Wednesday, October 25, 2000
$750K to be spent for Ohio Issue 1
By Spencer Hunt
Enquirer Columbus Bureau
COLUMBUS Supporters of a proposed $400 million environmental program will spend up to $750,000 on commercials urging Ohioans to vote for the land-use measure, one of dozens on ballots nationwide.
Slated to appear Friday, the Ohio television ads will try to drum up support for Issue 1. The statewide ballot question would sell bonds to set aside $200 million for conservation and farmland preservation and another $200 million to help clean up polluted urban industrial sites.
One commercial will describe Issue 1 as an opportunity to preserve some of Ohio's most beautiful natural areas, said Mark Weaver, an Issue 1 campaign organizer. A second ad will explain why it is important to clean up and revitalize old industrial sites.
A third of Ohio's farmland was lost between 1950 and 1997, compared with 20 percent nationwide, the Ohio Office of Farmland Preservation says. |
Hamilton County lost three-quarters of its farmland during the same period.
Clermont County lost 63 percent, Warren County 49 percent and Butler County 47 percent.
Both ads land Ohio in the middle of a thorny question officials across the country are struggling to answer: How to control the rapid growth of cities into rural areas?
Caught between feuding environmentalists and land developers, many are asking voters for help.
At least 32 sprawl-related questions are on ballots in 16 states outside Ohio. That's according to the Washington-based Sprawl Watch Clearinghouse, which tracks urban growth and land-use policies.
The most sweeping proposal is Arizona's Proposition 202. It would require cities and counties of more than 2,500 residents to adopt 10-year growth limits and force developers to pay for roads, schools and other services to new subdivisions.
Another ambitious ballot initiative, Colorado Amendment 24, would make counties and cities map future growth and submit development proposals to voters.
Voters in Florida, Salt Lake City and Austin, Texas, will decide whether to provide money for public trans portation to ease traffic congestion. And in San Francisco, voters face two questions that would limit development of office buildings for new Internet companies.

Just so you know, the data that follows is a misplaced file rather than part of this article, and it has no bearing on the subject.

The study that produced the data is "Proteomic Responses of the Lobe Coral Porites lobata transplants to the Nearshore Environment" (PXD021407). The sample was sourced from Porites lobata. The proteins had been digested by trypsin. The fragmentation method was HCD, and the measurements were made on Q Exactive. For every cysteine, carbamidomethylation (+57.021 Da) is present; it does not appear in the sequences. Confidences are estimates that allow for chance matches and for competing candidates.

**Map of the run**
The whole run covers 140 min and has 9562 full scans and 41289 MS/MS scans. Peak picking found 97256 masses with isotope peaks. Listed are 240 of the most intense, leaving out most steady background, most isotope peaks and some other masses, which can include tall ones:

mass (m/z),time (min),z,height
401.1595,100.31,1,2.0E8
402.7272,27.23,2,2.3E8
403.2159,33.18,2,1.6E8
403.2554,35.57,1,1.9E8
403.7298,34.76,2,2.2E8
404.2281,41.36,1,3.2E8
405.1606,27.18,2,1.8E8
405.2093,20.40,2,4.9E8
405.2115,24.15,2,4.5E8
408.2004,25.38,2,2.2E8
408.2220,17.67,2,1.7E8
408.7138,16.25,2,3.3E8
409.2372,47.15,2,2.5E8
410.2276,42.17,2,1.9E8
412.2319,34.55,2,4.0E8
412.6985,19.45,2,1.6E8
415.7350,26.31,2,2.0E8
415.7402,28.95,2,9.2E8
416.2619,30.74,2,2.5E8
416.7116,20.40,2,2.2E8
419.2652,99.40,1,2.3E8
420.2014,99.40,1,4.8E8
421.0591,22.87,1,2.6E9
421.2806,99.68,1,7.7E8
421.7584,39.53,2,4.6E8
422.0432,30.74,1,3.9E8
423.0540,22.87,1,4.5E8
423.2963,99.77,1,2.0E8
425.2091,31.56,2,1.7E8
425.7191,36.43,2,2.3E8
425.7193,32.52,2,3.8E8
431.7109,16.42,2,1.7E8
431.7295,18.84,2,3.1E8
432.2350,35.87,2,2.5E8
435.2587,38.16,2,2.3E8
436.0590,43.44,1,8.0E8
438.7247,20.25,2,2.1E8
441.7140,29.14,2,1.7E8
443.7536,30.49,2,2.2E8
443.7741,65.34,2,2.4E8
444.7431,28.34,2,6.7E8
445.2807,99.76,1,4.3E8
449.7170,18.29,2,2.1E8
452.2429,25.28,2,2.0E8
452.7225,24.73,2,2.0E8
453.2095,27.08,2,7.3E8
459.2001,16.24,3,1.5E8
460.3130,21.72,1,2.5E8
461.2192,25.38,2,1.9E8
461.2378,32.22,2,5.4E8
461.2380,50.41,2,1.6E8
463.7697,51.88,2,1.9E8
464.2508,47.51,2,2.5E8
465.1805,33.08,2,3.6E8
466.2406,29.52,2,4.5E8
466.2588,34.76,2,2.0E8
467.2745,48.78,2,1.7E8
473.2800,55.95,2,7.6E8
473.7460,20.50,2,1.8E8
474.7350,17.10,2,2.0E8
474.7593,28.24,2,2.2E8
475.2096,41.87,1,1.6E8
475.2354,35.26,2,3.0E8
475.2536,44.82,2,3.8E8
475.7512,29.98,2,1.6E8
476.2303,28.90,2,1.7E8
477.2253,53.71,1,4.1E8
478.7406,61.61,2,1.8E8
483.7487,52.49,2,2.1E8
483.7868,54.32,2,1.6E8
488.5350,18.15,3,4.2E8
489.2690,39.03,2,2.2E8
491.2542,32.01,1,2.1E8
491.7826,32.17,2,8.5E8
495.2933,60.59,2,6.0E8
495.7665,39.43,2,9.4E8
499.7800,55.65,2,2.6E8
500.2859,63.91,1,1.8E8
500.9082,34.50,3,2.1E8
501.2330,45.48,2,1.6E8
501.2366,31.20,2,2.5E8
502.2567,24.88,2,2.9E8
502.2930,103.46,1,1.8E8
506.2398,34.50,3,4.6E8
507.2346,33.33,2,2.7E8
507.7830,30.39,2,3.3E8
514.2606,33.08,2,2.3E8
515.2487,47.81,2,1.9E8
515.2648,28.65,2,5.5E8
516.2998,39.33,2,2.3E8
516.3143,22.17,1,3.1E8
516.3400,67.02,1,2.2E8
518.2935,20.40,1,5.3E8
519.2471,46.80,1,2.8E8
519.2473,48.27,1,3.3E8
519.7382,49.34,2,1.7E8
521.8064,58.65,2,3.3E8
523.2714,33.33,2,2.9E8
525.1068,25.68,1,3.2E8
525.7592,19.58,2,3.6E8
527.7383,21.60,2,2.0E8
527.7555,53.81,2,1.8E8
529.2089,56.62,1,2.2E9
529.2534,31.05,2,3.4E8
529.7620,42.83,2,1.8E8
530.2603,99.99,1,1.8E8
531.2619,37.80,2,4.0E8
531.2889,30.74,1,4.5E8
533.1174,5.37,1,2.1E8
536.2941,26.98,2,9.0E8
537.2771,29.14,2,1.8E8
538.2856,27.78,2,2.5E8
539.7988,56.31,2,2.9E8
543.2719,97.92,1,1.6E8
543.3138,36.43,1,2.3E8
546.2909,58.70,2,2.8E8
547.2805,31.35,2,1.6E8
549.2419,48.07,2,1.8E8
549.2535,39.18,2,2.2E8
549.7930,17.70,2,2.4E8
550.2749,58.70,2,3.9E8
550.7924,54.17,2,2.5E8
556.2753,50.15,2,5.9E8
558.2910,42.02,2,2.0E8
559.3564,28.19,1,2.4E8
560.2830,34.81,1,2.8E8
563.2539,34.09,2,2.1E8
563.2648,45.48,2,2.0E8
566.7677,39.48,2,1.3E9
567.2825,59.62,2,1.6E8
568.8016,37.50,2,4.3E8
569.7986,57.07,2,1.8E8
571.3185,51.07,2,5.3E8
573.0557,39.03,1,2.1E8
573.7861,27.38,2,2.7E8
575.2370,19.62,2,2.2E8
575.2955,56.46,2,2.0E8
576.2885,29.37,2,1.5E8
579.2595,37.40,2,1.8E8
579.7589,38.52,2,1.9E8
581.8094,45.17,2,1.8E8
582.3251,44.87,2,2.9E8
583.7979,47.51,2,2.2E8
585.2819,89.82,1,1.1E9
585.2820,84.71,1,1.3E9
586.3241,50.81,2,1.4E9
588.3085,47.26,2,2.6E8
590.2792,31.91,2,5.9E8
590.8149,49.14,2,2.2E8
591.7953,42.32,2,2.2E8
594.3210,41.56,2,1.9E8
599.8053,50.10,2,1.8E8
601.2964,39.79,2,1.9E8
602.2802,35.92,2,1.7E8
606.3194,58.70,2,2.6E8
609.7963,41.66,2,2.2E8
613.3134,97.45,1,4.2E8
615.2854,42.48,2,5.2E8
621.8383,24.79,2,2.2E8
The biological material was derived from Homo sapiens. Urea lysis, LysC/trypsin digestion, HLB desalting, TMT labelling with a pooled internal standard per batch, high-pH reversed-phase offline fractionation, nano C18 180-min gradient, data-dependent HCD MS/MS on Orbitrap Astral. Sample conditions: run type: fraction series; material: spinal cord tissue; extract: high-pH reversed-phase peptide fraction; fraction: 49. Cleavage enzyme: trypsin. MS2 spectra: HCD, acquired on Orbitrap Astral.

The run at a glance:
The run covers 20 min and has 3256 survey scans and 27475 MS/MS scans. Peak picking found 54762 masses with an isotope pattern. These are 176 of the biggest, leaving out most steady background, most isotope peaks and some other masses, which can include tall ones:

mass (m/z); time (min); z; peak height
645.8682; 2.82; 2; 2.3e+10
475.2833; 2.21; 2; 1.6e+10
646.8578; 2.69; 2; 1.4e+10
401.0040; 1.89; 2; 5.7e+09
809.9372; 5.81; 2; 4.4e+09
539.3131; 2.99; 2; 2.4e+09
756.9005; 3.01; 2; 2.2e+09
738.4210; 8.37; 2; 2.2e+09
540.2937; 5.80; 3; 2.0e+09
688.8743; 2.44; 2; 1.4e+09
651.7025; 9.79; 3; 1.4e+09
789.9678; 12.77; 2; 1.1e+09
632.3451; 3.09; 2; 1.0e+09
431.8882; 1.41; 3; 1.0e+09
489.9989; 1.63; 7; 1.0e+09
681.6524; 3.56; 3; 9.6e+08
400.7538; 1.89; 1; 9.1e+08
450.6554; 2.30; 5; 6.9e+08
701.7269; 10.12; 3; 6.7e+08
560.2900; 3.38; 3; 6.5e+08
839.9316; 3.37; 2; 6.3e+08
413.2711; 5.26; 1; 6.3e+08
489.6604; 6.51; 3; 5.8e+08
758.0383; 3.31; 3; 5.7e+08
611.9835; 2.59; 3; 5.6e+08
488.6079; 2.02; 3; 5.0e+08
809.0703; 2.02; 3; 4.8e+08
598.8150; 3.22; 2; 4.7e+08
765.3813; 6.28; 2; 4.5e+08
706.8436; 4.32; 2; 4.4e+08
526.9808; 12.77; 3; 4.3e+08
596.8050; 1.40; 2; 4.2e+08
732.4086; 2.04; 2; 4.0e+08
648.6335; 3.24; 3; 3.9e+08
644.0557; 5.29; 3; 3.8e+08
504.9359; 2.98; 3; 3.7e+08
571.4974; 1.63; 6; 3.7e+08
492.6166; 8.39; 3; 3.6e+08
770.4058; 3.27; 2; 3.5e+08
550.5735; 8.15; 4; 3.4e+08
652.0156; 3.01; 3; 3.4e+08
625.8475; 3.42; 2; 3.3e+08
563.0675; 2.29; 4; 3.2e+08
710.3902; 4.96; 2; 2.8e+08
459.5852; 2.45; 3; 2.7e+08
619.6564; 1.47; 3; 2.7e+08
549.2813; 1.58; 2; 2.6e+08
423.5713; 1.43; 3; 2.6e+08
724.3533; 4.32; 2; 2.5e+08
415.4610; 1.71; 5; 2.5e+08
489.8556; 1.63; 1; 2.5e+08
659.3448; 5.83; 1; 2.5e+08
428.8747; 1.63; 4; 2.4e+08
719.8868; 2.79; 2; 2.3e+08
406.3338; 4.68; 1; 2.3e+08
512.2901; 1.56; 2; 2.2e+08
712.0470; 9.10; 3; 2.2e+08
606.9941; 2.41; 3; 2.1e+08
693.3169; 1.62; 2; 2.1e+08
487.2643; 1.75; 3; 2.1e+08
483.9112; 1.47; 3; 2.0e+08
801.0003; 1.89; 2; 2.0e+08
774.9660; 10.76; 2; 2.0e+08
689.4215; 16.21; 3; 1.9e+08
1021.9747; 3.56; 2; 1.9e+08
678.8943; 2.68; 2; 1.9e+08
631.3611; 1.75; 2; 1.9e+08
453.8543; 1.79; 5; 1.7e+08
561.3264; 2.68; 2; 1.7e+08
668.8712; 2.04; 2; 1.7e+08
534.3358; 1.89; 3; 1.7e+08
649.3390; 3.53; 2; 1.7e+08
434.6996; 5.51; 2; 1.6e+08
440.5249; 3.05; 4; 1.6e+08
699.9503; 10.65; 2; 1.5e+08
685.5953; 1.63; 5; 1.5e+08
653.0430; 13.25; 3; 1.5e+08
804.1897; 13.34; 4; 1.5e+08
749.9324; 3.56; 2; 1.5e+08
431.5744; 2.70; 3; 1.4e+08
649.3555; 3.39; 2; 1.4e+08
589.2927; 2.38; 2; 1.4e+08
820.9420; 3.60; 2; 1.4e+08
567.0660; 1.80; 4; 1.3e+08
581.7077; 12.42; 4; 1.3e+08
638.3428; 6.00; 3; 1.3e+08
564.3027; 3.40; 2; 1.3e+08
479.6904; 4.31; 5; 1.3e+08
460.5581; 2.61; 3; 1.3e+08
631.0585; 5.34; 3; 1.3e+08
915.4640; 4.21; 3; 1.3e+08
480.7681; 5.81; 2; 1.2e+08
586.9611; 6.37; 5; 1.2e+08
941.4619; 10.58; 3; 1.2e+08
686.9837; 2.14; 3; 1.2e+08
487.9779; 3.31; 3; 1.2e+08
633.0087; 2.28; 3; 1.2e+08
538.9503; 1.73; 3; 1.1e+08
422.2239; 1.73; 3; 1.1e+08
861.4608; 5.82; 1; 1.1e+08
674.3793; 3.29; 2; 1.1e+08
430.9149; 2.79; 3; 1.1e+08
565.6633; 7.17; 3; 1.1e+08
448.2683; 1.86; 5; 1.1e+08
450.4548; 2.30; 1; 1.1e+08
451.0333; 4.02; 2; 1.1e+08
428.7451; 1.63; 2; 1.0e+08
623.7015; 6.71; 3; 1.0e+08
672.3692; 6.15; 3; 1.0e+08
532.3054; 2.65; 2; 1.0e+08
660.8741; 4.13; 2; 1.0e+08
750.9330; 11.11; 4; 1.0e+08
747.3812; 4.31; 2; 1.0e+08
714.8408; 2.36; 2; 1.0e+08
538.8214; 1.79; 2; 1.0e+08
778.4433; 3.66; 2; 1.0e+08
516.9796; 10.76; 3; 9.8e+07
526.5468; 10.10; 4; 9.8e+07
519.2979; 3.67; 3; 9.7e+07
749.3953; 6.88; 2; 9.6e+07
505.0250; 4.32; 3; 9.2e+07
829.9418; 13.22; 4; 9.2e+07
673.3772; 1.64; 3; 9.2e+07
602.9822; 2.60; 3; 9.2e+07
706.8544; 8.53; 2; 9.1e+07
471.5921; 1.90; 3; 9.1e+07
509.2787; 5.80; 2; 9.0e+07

The number of urban-sprawl related initiatives reflects a growing concern among voters, according to Jonathan Weiss, head of George Washington University's Center on Sustainability and Regional Growth.
Years and years of suburban growth are finally taking their toll Mr. Weiss said. It's making citizens demand that action be taken.
Colorado and Arizona were among the five fastest-growing states this past dec ade. Colorado's population climbed 23 percent to 4.1 million, while Arizona's swelled more than 30 percent to 4.9 million people.
The idea is not without its critics. Government watchdog group Ohio Citizen Action opposes Issue 1, saying the money could be used to bail out polluters who otherwise must pay to clean up their own messes.
Why give more money to a failed program? said Jane Forrest Redfern, the group's environmental projects director.
Mrs. Redfern and groups like the Ohio Sierra Club believe the state Environmental Protection Agency has failed to adequately clean up abandoned urban sites called brownfields. They also are critical of the Ohio EPA's Voluntary Action Program, in which developers agree to clean up brownfield sites after the government promises not to sue them.
Mr. Weaver said lawmakers will decide how the money would be spent, assuming voters approve Issue 1. That means groups hoping to keep the money out of polluters' hands will have a chance to push for spending restrictions after Nov. 7.
There will be a forum on that, Mr. Weaver said.
The Associated Press contributed to this story.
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